Russia denies all accusations of foreign debt default

Russia denies all accusations of foreign debt default
Dmitry Peskov, spokesperson of the Kremlin. Credit: Belga

The Russian Finance Ministry has denied all accusations that it has defaulted on its international debts, calling it a “farce”, but acknowledged that it had encountered difficulties paying two credit agreements on time, according to the Associated Free Press (AFP).

To date, two Russian repayments failed to reach creditors before a 26 June deadline. Dmitri Peskov, Spokesperson for the Kremlin, states that the payments had been made ahead of time in May, in foreign currency, but had been blocked by intermediary Euroclear.

“The failure of investors to obtain money is not the result of non-payment, but it is caused by the action of third parties, which is not directly considered…as a default,” Peskov insisted.

Feeling the pinch

International sanctions placed on Russia have prevented many of its financial institutions from paying interest repayments in rubles and conducted many operations on the international financial market.

Russia states that on 20 May, it paid two outgoing Eurobond coupon debts amounting to $71.25 million and $26.5 million, seven days before a deadline in order to prevent them being blocked by new sanctions set to come into place on 25 May. If creditors do not receive these amounts on 26 June, Russia would find itself in a default.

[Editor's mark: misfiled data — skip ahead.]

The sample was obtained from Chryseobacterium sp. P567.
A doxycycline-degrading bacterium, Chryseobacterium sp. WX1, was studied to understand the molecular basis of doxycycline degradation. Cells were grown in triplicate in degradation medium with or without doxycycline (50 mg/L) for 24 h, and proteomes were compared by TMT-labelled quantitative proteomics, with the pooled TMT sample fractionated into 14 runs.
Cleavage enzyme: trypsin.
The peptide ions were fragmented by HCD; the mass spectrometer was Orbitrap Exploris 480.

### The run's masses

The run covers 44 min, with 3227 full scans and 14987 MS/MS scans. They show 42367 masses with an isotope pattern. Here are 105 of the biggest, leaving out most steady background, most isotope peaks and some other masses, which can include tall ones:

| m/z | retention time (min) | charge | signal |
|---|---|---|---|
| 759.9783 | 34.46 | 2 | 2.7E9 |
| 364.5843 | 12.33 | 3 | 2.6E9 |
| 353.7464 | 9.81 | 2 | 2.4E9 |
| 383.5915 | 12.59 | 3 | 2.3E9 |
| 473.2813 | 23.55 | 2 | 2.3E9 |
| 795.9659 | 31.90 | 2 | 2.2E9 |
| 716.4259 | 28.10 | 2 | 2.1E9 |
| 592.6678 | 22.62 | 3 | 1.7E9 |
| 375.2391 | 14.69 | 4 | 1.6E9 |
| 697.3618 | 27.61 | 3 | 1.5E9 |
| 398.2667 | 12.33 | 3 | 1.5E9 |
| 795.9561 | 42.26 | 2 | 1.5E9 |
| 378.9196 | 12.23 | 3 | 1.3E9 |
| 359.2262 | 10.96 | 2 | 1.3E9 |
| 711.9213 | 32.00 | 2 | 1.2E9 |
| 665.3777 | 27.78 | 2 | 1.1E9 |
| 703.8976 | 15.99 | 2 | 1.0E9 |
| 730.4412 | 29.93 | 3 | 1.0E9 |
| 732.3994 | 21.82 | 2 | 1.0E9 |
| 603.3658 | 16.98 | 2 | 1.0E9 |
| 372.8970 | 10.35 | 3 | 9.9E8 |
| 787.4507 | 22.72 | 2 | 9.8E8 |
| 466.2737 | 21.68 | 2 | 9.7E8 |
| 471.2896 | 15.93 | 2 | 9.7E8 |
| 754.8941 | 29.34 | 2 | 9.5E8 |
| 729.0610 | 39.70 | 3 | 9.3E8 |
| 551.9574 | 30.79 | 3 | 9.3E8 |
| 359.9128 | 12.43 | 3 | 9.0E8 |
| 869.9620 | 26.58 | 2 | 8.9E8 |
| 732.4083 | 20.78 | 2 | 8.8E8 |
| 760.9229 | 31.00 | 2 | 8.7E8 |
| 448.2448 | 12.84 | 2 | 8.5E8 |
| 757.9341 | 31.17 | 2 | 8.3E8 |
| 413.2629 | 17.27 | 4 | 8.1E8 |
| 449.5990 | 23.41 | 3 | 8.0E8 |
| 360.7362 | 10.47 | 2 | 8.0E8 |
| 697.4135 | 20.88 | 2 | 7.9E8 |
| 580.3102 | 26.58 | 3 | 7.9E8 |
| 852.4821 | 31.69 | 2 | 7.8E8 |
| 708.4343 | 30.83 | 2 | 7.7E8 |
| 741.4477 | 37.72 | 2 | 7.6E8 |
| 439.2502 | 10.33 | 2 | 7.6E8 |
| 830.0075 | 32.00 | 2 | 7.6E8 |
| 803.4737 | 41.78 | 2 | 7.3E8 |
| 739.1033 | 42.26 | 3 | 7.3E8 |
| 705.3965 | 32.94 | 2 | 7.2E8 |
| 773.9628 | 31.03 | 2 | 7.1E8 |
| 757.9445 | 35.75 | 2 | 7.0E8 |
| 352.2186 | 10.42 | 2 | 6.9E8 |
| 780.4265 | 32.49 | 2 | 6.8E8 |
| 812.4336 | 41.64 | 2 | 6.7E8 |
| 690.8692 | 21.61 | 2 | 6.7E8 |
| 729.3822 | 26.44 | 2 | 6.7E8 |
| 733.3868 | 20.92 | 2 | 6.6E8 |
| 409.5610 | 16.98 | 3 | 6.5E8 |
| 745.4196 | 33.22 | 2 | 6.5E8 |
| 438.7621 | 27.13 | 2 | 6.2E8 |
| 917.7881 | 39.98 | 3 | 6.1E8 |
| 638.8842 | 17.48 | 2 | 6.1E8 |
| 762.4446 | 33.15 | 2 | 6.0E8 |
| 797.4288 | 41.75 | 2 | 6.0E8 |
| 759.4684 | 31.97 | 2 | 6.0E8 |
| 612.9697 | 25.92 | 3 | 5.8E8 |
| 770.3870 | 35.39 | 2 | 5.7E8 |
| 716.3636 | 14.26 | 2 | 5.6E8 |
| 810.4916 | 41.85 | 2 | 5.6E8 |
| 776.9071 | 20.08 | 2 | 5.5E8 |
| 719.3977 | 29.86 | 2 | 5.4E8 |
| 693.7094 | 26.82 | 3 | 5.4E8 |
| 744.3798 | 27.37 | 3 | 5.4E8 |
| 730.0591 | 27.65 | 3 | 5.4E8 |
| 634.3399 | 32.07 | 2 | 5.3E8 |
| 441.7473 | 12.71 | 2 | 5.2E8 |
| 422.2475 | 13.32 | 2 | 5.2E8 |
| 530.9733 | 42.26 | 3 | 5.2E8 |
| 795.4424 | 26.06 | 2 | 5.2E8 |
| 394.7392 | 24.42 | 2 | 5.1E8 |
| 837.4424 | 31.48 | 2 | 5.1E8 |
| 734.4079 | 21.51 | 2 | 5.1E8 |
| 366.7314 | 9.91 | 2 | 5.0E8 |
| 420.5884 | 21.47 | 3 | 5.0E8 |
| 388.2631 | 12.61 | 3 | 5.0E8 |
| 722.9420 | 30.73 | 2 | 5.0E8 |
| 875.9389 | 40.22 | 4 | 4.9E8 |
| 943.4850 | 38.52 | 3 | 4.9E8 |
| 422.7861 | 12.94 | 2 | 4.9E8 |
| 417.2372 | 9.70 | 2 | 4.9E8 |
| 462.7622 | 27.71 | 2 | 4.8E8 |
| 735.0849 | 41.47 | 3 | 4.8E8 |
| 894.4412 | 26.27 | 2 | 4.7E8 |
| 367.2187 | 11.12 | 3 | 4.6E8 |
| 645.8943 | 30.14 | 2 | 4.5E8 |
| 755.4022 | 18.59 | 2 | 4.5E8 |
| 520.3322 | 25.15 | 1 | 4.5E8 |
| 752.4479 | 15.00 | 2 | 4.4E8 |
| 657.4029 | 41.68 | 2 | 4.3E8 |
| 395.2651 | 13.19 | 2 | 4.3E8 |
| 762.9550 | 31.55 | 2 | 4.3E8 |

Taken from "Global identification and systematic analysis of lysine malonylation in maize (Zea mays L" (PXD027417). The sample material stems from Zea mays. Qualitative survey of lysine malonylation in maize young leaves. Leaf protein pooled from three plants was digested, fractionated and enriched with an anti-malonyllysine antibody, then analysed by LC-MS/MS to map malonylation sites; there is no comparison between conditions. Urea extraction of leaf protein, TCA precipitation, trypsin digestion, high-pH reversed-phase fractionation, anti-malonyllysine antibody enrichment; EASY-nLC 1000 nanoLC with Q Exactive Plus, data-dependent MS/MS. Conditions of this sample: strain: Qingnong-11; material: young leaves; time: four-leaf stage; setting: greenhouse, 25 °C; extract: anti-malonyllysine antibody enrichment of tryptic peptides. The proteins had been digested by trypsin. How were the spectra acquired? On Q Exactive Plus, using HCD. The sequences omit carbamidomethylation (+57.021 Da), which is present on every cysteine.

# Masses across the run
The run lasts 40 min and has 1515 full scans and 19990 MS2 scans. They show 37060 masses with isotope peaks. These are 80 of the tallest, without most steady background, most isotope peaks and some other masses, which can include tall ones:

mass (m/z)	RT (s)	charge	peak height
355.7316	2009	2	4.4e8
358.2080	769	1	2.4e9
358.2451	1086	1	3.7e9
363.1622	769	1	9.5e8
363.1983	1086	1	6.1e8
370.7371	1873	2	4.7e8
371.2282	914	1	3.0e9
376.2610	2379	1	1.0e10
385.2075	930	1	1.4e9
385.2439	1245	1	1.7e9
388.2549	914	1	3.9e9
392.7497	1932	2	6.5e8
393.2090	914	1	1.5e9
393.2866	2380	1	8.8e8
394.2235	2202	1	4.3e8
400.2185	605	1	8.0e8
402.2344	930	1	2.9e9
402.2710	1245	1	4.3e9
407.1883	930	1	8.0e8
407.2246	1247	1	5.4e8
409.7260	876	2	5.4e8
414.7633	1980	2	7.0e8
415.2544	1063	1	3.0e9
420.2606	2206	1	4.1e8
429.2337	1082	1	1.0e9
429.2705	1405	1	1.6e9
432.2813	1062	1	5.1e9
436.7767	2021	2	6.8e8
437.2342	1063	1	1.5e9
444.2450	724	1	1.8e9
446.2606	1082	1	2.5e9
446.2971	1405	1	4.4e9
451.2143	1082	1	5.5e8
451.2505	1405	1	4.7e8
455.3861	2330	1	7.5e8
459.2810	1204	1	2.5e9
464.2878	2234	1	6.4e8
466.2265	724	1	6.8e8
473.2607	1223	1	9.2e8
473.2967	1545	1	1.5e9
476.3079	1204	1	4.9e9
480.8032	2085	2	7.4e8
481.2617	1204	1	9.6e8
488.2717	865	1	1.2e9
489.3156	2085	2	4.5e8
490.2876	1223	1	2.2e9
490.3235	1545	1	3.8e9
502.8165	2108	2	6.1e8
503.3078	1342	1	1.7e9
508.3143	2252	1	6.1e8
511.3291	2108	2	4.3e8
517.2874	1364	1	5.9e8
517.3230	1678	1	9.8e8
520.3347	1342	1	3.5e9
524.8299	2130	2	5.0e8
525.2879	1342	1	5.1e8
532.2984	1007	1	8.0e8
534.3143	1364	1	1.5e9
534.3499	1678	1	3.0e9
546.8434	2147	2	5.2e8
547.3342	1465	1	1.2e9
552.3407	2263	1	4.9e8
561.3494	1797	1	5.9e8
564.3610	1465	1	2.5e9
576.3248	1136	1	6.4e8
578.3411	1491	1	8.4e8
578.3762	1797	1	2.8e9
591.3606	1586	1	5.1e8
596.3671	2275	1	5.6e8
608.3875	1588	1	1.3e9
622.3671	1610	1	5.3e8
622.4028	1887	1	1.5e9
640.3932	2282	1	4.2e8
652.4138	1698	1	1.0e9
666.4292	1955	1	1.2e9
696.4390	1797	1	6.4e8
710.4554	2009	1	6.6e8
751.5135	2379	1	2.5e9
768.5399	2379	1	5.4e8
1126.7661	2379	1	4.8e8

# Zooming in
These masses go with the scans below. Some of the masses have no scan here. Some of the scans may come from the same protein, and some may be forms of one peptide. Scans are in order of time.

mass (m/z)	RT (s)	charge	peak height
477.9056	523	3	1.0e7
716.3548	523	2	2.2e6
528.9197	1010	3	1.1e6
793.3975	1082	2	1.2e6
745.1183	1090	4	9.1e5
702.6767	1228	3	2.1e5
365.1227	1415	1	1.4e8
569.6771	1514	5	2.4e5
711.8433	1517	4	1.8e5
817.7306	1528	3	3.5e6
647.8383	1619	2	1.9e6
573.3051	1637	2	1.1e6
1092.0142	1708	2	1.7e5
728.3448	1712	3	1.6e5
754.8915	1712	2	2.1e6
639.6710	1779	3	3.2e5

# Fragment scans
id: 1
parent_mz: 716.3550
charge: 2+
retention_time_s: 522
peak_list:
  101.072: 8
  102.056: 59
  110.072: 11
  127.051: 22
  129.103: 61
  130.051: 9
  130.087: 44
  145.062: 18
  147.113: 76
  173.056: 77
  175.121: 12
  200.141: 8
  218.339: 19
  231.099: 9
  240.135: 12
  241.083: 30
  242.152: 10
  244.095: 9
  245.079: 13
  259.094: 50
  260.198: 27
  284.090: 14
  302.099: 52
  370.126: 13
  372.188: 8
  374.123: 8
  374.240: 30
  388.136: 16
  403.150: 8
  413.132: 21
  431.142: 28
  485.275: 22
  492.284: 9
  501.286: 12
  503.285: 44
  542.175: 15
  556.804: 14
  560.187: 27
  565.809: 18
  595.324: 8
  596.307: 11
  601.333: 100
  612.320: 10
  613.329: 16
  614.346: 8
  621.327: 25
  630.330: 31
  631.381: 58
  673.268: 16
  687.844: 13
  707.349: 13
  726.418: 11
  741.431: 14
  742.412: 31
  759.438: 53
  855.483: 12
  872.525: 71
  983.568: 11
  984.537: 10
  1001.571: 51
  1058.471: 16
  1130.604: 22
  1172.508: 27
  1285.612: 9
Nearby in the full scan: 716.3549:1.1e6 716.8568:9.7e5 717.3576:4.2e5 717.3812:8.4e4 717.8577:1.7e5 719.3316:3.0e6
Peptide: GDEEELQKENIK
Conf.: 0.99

This incident marks the first time since 1998 that Russia has defaulted on foreign debt and is a bad look for the Russian economy. The Kremlin had attempted to avoid the default, which is a blow to the nation’s prestige as a stable economic powerhouse.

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Peksov has warned the West against expropriating frozen Russian assets under the pretext of sanctions, which he says are “illegitimately frozen” and any use of which would be “practically theft.”

Russia has stated that it will pay off ongoing debts in rubles, due to its inability to use foreign currency due to international sanctions, which would also be constituted as default by international financial institutions and creditors. Peskov has accused other nations of preventing Russia from making payment to create the conditions for an artificial default.

The top three major international financial rating institutions no longer rank Russia and it is now down to the Credit Derivatives Determinations Committees to decide whether Russia’s late payment constitutes a default.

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